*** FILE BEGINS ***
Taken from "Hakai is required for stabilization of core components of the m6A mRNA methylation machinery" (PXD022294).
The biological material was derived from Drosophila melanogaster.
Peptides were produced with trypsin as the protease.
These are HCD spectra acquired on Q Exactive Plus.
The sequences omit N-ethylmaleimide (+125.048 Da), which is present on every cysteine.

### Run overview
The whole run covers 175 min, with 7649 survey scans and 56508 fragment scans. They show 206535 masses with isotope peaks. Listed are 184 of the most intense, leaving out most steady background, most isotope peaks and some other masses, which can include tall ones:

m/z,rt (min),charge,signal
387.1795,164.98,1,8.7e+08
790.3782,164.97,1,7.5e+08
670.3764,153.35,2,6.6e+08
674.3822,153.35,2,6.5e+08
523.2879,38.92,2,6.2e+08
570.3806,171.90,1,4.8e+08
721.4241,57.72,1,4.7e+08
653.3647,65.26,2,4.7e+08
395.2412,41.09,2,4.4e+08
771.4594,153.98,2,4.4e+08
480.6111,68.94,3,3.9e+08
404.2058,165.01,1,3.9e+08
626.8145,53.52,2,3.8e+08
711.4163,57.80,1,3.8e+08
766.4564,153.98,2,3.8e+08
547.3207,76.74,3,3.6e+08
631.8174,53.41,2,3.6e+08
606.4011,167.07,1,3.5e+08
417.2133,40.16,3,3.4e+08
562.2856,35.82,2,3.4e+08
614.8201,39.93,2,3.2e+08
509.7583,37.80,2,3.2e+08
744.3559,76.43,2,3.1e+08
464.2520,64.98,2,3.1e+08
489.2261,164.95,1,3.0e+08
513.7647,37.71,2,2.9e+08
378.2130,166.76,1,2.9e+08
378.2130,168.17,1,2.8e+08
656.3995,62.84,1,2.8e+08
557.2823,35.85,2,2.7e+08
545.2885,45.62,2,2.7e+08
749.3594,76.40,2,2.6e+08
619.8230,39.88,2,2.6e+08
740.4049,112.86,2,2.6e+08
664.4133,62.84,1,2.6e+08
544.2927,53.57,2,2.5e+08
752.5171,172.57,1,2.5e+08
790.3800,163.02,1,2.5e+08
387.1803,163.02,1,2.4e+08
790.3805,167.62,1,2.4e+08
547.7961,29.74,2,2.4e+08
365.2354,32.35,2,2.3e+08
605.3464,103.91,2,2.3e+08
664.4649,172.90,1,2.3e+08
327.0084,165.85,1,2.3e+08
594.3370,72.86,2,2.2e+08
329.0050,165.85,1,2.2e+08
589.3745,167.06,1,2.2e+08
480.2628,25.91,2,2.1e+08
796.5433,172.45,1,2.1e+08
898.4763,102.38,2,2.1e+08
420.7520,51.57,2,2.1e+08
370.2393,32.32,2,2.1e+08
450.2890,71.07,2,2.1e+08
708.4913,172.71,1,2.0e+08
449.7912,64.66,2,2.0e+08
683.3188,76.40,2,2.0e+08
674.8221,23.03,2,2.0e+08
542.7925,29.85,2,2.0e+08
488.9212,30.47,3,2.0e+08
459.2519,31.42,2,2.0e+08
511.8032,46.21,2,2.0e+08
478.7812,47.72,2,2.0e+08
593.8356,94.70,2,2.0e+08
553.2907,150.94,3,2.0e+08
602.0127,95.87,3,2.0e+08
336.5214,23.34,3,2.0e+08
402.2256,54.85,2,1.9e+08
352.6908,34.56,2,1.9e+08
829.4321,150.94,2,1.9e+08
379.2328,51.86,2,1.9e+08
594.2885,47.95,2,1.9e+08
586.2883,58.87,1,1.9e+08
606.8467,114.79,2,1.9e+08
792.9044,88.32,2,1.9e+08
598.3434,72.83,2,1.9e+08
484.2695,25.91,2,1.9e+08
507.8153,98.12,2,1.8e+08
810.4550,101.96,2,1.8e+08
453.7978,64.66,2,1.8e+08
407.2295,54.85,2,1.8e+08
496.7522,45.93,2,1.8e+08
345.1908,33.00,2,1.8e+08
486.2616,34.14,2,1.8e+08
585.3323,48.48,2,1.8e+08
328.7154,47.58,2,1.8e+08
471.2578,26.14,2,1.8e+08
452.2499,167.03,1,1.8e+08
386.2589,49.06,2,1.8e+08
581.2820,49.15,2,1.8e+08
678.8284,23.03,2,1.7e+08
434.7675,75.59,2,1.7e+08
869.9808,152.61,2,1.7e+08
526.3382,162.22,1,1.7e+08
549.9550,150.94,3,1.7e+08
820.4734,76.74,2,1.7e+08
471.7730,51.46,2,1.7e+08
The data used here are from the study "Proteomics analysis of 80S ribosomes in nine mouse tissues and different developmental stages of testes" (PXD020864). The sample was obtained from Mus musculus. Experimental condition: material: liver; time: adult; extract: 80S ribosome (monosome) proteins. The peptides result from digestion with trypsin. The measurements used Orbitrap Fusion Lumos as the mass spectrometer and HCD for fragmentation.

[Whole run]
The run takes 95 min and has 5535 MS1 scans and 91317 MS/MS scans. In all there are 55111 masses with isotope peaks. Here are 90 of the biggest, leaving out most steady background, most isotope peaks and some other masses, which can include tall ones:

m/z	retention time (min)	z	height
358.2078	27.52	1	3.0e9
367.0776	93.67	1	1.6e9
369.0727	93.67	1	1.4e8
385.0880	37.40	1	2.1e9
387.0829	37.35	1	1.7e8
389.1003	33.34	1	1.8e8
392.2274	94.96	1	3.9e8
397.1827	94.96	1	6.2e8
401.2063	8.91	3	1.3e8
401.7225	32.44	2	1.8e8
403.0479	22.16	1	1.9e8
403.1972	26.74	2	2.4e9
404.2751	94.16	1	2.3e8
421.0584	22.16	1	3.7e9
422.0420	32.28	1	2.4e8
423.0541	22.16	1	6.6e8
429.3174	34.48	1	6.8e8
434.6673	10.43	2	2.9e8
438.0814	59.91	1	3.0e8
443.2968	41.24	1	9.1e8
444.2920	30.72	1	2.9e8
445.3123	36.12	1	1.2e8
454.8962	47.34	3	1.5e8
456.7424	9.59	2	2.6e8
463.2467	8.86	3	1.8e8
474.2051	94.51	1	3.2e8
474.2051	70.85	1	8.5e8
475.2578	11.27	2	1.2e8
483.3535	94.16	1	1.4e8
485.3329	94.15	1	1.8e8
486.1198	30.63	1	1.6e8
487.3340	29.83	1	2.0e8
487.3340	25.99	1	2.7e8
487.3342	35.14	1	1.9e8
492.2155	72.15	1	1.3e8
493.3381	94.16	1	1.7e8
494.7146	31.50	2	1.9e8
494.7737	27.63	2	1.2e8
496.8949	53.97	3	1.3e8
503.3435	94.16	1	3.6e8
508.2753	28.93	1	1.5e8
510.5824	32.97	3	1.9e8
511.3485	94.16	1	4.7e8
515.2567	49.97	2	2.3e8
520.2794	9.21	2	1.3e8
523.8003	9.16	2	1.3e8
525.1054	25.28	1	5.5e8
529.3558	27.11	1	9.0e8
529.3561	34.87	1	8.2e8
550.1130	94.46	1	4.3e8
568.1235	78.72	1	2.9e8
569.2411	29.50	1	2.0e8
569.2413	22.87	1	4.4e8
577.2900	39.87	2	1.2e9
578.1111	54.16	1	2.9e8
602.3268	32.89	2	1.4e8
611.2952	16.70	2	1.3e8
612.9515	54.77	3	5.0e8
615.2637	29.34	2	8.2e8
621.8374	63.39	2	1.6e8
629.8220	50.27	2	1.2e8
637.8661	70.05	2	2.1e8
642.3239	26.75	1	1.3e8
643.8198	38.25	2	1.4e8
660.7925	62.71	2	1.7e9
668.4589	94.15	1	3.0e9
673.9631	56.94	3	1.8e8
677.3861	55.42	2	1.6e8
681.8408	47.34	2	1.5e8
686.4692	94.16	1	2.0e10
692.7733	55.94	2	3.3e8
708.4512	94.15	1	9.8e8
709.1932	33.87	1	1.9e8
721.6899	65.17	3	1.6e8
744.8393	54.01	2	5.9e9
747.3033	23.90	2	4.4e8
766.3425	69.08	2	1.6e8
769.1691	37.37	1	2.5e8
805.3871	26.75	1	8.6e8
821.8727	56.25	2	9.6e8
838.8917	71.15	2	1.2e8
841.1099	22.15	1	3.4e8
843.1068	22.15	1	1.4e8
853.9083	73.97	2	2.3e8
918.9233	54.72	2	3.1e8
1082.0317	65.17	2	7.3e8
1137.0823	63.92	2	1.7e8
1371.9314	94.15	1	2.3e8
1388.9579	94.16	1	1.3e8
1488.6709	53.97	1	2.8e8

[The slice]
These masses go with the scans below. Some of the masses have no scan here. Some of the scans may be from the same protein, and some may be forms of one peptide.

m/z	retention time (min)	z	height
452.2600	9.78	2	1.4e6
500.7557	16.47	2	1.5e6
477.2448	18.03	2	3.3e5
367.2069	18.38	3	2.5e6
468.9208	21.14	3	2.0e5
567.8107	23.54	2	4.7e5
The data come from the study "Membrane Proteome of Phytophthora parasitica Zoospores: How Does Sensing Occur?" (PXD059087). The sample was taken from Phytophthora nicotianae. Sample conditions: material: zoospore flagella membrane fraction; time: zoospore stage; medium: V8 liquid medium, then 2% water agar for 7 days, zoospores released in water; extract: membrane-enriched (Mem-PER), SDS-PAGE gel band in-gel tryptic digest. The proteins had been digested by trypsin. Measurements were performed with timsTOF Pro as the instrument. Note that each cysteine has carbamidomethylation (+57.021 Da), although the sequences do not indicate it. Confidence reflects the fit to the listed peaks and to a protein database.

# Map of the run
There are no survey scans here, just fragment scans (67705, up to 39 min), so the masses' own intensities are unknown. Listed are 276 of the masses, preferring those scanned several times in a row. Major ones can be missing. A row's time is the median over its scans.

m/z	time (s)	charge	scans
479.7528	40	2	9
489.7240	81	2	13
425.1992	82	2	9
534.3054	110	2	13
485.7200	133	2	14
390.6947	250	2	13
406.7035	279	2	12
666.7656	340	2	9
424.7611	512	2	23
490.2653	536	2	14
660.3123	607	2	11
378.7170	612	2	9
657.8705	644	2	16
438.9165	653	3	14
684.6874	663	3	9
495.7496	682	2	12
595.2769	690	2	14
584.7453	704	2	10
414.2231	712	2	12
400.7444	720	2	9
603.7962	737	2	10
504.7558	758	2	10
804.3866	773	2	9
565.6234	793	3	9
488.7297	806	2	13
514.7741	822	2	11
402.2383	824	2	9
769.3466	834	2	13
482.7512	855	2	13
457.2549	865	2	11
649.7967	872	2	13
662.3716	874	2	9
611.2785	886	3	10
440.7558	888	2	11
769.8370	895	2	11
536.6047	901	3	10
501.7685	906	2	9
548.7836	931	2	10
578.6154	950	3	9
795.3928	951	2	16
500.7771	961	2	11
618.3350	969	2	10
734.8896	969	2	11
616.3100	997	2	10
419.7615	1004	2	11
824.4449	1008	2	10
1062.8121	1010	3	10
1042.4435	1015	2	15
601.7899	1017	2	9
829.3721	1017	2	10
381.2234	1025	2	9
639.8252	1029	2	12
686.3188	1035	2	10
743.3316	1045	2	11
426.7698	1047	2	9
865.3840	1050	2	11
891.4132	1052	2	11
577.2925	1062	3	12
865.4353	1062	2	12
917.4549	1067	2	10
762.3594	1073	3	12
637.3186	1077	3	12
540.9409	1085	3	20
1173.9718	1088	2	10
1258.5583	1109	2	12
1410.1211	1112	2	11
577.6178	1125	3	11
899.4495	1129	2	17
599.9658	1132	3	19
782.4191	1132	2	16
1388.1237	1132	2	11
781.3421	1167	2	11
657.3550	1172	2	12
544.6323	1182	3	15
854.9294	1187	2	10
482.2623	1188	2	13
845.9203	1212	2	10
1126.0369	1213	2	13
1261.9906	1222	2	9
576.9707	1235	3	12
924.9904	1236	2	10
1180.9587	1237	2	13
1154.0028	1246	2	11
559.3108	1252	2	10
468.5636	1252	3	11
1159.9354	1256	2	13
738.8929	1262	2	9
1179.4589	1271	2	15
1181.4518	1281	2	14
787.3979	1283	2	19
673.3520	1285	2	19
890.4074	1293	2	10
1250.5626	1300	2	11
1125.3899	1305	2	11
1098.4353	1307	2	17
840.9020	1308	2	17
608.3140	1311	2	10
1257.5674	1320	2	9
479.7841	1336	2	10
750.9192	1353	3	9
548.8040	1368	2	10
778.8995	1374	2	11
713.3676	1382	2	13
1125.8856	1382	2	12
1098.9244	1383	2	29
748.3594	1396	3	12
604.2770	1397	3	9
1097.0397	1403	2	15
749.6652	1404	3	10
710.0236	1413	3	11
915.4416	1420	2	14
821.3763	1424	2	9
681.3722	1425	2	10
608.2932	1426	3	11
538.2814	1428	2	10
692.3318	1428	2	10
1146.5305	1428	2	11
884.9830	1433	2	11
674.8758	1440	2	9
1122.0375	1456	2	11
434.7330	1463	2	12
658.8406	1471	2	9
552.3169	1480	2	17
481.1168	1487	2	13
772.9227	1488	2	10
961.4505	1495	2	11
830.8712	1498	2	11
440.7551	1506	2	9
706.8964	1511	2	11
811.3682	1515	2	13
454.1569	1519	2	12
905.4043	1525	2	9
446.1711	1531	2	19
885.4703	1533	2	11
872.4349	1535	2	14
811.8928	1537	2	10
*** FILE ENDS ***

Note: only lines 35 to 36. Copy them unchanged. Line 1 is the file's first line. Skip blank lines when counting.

378.2130,166.76,1,2.9e+08
378.2130,168.17,1,2.8e+08